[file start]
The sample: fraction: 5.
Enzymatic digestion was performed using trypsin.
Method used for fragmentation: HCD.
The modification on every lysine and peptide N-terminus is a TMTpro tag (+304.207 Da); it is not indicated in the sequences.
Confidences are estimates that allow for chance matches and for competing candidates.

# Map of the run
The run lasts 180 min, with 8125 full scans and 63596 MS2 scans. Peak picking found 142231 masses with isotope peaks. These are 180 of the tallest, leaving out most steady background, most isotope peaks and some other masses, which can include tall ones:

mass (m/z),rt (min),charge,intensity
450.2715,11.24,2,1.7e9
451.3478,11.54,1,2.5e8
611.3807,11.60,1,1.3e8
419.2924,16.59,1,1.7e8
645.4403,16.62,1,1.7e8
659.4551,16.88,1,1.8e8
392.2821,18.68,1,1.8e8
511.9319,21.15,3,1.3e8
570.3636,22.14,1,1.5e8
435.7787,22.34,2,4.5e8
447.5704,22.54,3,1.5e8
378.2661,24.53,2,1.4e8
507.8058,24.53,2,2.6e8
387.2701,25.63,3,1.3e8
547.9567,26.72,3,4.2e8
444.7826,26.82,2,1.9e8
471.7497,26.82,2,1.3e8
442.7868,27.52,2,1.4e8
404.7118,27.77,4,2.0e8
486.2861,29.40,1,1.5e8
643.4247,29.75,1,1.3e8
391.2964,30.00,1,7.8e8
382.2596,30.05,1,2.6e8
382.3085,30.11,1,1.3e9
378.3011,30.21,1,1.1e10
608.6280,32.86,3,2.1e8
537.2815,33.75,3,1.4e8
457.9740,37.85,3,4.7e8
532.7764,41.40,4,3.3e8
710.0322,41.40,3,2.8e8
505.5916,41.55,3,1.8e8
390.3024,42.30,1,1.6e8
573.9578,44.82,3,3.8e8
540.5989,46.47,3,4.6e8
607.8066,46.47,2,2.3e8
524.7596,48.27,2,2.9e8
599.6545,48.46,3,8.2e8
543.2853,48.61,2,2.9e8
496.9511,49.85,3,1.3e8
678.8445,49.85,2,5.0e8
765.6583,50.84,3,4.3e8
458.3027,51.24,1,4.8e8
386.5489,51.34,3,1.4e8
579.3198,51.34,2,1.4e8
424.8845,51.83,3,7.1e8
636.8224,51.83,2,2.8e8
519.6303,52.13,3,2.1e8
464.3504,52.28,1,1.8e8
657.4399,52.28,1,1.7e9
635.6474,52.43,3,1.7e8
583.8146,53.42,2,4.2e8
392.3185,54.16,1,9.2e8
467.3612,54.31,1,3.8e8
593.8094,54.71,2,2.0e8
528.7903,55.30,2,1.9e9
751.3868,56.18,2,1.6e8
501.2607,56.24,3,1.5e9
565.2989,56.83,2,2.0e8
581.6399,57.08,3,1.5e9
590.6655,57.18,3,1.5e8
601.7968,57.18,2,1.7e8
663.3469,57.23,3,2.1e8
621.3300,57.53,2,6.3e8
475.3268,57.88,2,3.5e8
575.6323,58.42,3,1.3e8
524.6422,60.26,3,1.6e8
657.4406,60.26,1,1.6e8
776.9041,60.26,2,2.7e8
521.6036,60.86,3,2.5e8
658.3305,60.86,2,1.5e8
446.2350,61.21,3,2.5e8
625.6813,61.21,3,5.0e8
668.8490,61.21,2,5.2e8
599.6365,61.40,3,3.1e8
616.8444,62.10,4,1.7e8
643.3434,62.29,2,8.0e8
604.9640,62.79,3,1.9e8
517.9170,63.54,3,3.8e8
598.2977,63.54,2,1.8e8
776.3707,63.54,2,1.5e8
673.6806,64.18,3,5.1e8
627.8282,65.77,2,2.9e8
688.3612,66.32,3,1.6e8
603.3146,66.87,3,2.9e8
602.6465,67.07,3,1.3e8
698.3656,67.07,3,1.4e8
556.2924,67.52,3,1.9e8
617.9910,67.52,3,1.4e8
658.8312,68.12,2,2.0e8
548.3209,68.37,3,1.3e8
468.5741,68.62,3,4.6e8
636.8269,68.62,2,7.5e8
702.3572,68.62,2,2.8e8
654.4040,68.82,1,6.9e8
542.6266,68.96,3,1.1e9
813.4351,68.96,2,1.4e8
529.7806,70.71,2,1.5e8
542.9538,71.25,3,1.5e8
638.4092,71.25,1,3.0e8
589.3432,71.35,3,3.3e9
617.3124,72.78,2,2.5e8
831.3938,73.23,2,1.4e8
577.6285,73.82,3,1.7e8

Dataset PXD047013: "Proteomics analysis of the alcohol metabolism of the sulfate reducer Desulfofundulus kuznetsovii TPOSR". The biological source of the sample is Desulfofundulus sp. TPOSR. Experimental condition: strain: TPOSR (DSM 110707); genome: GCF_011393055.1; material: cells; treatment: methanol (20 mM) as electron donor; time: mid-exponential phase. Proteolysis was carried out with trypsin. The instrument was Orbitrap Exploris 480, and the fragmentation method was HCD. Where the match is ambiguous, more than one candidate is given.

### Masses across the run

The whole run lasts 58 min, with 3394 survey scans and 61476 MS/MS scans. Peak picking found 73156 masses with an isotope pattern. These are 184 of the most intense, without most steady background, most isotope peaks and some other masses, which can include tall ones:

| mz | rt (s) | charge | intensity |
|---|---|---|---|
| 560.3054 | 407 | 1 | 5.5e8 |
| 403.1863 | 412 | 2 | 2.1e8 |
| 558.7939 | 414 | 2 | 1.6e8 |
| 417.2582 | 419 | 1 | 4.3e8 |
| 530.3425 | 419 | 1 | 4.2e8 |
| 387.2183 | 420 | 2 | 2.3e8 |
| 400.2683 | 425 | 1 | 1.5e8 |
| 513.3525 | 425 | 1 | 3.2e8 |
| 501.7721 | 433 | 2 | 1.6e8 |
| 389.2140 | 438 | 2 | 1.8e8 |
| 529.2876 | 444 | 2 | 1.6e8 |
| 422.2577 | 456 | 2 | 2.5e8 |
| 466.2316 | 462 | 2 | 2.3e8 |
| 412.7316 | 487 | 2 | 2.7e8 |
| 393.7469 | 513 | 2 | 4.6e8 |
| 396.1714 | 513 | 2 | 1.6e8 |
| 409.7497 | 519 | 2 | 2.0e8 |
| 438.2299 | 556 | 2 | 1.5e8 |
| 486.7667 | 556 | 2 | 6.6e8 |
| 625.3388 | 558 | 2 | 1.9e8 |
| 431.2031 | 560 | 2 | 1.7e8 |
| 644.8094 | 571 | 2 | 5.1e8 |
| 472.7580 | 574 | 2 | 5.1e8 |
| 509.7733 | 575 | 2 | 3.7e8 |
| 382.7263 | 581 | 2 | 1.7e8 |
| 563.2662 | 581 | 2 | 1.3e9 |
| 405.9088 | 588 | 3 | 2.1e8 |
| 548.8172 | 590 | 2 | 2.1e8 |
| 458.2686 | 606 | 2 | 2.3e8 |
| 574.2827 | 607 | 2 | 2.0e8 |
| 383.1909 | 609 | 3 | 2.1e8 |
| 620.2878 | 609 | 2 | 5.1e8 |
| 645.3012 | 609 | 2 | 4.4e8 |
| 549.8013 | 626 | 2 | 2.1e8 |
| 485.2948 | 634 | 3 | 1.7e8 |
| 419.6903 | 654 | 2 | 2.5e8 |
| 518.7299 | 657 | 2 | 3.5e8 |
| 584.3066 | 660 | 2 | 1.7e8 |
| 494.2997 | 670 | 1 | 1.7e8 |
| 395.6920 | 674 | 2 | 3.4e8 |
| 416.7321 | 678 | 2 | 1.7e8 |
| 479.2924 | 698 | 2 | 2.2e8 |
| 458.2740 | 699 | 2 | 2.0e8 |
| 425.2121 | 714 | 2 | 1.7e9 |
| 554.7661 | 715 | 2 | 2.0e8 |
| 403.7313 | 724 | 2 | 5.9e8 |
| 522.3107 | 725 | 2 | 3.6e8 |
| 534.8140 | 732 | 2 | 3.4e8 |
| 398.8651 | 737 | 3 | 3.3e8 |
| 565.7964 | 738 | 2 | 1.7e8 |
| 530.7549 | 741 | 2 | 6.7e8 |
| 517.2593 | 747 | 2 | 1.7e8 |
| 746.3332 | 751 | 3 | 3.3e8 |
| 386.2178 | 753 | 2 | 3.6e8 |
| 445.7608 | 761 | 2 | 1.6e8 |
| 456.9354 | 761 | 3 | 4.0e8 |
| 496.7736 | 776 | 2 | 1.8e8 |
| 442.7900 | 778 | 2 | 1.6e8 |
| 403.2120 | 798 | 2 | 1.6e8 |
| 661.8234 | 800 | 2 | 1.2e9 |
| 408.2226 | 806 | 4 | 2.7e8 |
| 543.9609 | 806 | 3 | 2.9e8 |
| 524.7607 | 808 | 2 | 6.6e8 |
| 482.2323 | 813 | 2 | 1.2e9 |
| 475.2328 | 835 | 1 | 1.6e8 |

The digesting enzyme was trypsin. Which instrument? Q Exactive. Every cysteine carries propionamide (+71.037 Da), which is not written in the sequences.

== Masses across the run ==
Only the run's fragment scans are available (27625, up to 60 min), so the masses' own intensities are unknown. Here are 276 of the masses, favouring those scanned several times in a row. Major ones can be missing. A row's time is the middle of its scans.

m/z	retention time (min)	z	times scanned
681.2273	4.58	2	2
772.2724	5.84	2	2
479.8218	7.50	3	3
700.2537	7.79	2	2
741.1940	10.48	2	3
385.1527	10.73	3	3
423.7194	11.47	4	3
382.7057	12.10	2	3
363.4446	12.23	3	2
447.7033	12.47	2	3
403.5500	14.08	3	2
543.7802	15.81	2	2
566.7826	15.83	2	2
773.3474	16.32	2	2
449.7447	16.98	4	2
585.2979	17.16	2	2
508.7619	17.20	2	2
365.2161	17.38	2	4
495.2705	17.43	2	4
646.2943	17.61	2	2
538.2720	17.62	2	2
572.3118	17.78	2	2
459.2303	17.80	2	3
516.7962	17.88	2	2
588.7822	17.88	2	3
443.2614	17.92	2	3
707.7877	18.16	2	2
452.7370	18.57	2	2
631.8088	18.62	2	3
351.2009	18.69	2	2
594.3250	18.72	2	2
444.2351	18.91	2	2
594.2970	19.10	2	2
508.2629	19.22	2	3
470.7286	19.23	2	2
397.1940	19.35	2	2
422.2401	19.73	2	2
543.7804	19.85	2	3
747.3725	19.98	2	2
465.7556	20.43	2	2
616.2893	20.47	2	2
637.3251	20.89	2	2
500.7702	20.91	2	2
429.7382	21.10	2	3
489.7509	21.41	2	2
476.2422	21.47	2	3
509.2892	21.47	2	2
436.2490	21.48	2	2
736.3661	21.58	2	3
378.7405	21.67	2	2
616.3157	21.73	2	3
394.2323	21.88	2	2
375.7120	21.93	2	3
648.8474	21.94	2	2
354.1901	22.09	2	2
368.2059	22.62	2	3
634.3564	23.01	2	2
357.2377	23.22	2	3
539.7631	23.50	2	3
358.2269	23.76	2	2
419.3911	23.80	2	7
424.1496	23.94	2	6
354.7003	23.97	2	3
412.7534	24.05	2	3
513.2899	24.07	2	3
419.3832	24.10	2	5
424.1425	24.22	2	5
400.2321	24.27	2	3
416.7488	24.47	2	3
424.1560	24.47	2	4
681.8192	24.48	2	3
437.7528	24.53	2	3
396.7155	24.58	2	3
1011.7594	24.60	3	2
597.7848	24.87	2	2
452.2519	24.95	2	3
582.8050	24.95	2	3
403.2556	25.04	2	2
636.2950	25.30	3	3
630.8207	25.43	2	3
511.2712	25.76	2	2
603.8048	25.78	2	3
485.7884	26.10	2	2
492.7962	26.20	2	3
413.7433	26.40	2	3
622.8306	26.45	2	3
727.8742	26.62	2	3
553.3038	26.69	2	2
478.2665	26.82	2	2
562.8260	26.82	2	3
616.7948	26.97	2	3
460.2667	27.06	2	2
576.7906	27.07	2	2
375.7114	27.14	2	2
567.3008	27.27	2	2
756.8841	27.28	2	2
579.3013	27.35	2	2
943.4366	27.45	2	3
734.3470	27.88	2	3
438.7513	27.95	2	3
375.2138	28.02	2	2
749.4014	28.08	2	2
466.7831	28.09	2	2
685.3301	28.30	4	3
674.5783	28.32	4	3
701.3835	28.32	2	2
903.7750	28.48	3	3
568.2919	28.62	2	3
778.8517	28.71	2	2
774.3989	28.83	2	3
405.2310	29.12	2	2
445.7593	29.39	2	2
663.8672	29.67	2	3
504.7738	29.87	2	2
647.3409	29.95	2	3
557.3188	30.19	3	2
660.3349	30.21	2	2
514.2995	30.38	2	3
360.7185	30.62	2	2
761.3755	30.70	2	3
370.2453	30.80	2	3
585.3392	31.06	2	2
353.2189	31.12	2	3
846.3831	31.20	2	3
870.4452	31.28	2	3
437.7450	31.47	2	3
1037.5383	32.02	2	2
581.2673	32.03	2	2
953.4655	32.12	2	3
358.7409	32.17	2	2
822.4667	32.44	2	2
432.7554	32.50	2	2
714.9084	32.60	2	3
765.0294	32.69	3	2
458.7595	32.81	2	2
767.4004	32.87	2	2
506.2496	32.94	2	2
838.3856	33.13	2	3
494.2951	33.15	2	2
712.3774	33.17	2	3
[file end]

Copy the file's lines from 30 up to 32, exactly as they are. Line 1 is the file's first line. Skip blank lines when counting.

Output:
391.2964,30.00,1,7.8e8
382.2596,30.05,1,2.6e8
382.3085,30.11,1,1.3e9